The increase in remote working the COVID 19 pandemic mean spending more time in our own homes.  Here's how to create a happy haven...

Home detox top tips ... creating a clean, safe and calming environment

Studies have found that air inside our homes is more polluted than the air outdoors due to the build up of gases,  dust particles and contaminants.  These can lead to headaches,  irritation of the mucus membranes and skin. 

  • Every home should have smoke and carbon monoxide alarms that are checked weekly
  • Reduce your indoor pollution by opening your windows daily although hay fever sufferers will need to close them when the pollen count is high
  • Cutting your use of cleaning products containing toxins can also help - steam cleaners and microfibre cloths are effective with just water although they need to be washed frequently
  • A mix of equal parts of white vinegar and water works well on mirrors, windows and most surfaces although it is best to test on a small area to see how it copes with the acidity.  
  • Plants absorb carbon monoxide and other pollutants but you would need to turn your house into a jungle for it to have a significant air-cleaning effect.  However having some greenery in your home reduces stress and boosts mental health
  • a de-cluttering spree can help make your home a more calming environment and means you are surrounded by the things that really matter to you
  • Humidity encourages bacteria and mould so cover pans when cooking, use an extractor fan and open the bathroom window after showering

Summer food hygiene... keeping tummy bugs at bay when eating outdoors

As temperatures start to rise so do cases of food poisoning.  During the summer,  the Food Standards Agency advises keeping an eye on the temperature of your fridge.  It needs to be 5 degrees C to prevent bacteria growth.  BBQs and al fresco eating are also common sources of tummy upsets.  Once you take raw meat out of your fridge,  bacteria on it can multiply quickly so it should be kept away from other foods.  Always wash your hands after handling meat and use a separate set of utensils.  When barbecuing, make sure meat is cooked all the way through and the juices run clear.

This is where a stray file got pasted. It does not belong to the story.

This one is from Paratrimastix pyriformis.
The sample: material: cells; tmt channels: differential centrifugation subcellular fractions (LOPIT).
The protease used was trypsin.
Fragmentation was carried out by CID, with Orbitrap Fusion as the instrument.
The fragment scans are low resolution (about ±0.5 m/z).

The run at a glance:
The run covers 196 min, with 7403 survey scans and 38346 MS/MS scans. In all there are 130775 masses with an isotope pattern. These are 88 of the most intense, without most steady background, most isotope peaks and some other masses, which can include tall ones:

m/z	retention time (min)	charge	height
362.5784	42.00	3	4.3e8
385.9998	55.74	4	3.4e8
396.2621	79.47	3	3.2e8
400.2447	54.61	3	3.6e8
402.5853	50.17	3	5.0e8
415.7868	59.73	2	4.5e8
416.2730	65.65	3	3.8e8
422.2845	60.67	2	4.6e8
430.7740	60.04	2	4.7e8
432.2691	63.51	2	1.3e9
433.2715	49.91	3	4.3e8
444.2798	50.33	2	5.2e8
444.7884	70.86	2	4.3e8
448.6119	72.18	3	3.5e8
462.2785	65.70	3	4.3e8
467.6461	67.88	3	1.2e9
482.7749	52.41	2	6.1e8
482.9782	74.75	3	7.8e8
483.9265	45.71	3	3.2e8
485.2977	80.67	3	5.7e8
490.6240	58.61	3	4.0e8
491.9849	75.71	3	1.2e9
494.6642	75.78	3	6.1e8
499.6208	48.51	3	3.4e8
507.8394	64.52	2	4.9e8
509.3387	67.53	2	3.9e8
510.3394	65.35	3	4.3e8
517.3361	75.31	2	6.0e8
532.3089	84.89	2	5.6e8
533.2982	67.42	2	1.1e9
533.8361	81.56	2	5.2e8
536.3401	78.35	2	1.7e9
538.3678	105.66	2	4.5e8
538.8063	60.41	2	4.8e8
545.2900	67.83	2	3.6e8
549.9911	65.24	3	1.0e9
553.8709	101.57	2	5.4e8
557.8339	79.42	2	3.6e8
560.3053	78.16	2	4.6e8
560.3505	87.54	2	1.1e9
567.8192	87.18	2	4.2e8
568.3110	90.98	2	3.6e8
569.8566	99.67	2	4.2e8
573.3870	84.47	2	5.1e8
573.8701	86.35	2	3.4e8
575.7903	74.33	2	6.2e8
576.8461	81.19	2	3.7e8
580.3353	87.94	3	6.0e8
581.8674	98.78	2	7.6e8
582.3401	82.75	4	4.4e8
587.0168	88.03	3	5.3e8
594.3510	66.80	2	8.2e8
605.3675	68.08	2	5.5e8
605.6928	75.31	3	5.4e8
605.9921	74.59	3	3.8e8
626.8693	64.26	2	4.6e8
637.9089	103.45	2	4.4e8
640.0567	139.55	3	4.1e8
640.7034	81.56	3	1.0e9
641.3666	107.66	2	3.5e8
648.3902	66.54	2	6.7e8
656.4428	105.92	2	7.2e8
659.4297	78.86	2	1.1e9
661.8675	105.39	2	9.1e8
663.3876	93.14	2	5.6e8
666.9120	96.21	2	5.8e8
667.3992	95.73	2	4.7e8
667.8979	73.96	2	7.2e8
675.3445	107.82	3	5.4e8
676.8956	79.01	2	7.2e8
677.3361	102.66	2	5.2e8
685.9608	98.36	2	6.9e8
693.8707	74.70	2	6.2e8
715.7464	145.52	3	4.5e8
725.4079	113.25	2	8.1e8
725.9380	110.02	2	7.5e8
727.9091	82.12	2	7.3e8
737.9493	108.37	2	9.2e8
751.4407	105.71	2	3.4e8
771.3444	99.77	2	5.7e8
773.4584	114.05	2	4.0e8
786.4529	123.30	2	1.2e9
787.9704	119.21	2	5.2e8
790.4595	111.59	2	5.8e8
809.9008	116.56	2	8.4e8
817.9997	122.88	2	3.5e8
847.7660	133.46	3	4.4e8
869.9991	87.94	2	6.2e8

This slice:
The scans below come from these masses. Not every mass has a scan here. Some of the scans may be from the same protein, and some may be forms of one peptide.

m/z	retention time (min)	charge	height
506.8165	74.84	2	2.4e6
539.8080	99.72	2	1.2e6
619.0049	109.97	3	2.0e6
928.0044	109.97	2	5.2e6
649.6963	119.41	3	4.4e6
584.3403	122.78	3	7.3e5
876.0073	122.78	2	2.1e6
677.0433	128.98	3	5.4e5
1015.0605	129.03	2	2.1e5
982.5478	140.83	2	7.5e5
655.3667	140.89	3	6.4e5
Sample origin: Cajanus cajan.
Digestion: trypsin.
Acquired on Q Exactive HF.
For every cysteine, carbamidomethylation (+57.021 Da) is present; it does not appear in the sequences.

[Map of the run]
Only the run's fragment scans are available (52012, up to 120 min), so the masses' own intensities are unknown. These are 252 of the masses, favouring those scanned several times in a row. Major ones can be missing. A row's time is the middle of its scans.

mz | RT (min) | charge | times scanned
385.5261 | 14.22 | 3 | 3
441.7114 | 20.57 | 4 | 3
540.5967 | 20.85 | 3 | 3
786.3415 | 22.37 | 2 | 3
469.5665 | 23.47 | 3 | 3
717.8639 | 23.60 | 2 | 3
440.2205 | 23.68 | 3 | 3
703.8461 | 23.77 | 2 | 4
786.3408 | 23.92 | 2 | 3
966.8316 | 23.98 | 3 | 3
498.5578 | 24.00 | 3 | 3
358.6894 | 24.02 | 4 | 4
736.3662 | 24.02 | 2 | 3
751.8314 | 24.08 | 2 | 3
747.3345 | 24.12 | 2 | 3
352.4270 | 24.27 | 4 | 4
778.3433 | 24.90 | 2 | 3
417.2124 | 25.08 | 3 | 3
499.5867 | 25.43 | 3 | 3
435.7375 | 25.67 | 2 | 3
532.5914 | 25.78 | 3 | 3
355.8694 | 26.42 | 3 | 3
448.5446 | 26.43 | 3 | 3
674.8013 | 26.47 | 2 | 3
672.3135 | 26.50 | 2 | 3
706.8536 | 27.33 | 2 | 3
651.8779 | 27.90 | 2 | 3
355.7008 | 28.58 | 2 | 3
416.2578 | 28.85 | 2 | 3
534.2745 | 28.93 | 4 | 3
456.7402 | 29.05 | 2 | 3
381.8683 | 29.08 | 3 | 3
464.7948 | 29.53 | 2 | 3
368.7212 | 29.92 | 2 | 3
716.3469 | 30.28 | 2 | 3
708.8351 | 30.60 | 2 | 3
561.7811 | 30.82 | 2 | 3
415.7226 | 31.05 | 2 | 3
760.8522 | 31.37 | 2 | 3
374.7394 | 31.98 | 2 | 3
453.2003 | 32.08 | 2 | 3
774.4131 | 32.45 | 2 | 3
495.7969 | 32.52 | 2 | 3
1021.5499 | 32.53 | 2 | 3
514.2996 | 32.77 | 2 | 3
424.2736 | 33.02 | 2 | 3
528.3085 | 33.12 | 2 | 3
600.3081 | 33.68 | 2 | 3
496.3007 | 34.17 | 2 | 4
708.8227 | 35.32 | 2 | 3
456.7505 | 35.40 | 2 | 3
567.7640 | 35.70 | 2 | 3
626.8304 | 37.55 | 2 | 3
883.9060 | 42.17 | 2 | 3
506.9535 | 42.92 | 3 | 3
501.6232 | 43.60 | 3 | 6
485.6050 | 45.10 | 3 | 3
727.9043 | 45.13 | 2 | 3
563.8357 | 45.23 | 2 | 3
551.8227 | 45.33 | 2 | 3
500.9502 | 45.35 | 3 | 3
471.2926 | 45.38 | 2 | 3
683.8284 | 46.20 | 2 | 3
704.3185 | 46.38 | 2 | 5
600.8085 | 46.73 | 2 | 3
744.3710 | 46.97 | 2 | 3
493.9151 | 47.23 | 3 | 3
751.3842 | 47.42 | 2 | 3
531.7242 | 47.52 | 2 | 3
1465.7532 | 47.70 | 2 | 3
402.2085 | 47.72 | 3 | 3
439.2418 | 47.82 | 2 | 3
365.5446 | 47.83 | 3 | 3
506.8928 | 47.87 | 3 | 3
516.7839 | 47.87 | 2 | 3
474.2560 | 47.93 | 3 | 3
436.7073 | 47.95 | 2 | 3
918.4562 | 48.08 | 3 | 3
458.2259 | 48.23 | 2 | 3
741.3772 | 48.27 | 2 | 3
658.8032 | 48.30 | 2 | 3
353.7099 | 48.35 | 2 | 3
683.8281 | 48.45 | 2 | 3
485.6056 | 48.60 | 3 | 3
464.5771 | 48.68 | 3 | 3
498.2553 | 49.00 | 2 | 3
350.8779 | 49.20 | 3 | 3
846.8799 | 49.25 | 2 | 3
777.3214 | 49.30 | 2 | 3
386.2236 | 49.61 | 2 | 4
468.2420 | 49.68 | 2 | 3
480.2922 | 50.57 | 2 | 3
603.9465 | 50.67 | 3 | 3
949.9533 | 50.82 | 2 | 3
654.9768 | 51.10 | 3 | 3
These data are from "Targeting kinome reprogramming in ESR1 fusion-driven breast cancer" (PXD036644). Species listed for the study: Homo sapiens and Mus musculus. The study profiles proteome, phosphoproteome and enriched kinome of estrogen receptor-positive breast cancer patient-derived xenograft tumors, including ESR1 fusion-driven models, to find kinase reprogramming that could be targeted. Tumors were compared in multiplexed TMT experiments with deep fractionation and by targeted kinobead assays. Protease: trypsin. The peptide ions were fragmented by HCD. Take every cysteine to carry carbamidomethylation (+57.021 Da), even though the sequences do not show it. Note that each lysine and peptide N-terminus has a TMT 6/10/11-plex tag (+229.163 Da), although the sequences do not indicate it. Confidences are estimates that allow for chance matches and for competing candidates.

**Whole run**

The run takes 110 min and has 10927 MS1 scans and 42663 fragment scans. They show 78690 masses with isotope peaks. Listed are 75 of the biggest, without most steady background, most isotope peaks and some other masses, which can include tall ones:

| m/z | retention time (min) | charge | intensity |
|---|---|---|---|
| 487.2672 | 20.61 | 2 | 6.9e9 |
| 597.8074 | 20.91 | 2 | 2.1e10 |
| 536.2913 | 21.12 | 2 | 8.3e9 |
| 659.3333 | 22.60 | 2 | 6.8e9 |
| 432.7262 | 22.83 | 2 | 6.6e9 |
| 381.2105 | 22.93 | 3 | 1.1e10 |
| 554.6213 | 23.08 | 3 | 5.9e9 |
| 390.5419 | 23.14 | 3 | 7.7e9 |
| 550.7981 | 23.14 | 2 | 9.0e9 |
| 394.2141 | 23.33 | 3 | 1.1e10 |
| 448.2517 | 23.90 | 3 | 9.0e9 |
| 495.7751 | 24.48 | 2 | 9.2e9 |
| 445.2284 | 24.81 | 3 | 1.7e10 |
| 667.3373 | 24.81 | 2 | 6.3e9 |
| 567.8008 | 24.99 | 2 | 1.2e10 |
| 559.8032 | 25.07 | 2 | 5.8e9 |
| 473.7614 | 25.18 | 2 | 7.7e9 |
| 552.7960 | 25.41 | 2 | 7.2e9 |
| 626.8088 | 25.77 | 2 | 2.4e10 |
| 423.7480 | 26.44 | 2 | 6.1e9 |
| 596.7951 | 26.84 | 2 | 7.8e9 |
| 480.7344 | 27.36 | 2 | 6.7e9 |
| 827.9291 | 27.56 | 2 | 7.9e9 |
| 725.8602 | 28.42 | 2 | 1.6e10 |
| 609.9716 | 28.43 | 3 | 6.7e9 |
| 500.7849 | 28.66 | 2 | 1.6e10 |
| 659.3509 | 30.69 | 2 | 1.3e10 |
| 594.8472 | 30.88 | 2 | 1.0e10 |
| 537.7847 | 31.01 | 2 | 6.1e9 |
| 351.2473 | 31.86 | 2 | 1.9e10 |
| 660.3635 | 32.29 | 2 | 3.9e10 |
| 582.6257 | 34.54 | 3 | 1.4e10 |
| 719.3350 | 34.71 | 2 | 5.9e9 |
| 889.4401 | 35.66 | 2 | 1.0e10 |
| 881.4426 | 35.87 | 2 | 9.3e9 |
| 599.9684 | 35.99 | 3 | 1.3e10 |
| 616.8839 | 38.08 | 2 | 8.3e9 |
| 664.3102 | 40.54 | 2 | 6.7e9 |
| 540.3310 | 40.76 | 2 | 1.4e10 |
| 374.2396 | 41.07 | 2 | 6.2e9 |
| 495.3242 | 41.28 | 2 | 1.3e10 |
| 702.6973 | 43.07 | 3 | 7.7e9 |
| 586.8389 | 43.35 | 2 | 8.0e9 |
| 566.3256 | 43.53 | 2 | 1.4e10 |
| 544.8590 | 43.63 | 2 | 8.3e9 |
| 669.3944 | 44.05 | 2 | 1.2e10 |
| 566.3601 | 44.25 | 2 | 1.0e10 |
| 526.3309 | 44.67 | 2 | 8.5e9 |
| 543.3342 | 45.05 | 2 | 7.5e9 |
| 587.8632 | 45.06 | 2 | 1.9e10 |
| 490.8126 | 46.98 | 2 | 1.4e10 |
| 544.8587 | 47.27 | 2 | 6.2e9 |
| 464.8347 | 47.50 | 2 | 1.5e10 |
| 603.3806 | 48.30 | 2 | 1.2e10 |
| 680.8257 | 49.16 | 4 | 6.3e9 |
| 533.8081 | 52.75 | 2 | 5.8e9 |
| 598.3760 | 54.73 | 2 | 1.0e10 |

• Cut through the thickest part of the meat to check there is no pink left - this is especially important with burgers as the mincing process can transfer bacteria that's normally just on the outside of meat to the inside
  • Protect all food from flies with mesh covers or clean tea towels
  • Throw leftovers away rather than putting back in the fridge
  • DON'T defrost food at room temperature - you should defrost in the fridge or in the microwave using the defrost settings
  • Make sure your barbecue is hot enough before you start cooking - the coals should be glowing red and covered in grey powder.  Refer to the instructions for gas barbecues
  • Consider pre-cooking meat in the oven and finishing it off on the barbecue for that authentic chargrilled taste

Keep fit at home

There are many ways to exercise at home.  Gardening can provide a whole-body workout and figures from Harvard Medical School show that 30 minutes of digging, mowing or weeding uses a similar number of calories as a badminton or yoga session.  Exercises that use your own body weight require no equipment eg press ups, squats and planks. To maximum benefit and reduce injury it's best to find some clear instruction videos online before you start.  

  • Beginners could try the NHS Strength and Flex exercise plan - a series of podcasts on NHS website which also has a wide range of 10 minute sessions and gym free workouts you can do at home
  • You can also buy some inexpensive but very effective home exercise equipment such as a skipping rope. The average person will burn up to 200 calories in 15 minutes.
  • Make your own dumbbells by filling plastic water bottles with gravel or dried pulses
  • Always warm up for at least 5 minutes before exercising
  • Get on your floor and dance - learn a simple cha cha cha 
  • Sticking to a home exercise programme takes self-discipline so make a regular time for it, as you would for other important activities

Keep your tech use in check

Research shows that many adults now spend around a day a week online with 16 hours of that on a smart phone.  Social media is an important way to stay connected to others but too much can get  in the way of family interaction and a barrage of bad news, online bickering and other peope shwing their 'perfect' lives can drag you down.

  • Don't scroll down your phone or tablet at bedtime as research shows that the light given off from screens interferes with the production of sleep hormone melatonin and can lead to insomnia and disturbed sleep
  • Cut your screen time including turning off the automatic alerts 
  • If working from home it's a good idea to find a quiet corner that you can turn into a workplace - working at the kitchen table or on your laptop on your sofa means you're likely to end up with back or neck pain
  • Wear a watch so you don't have to keep looking at your phone to check the time
  • Ban screens at certain times of the day ie during meal times or when walking the dog
  • If you'e working from home try the Pomodoro Technique of working solidly for 25 minutes and then taking a 5 minute break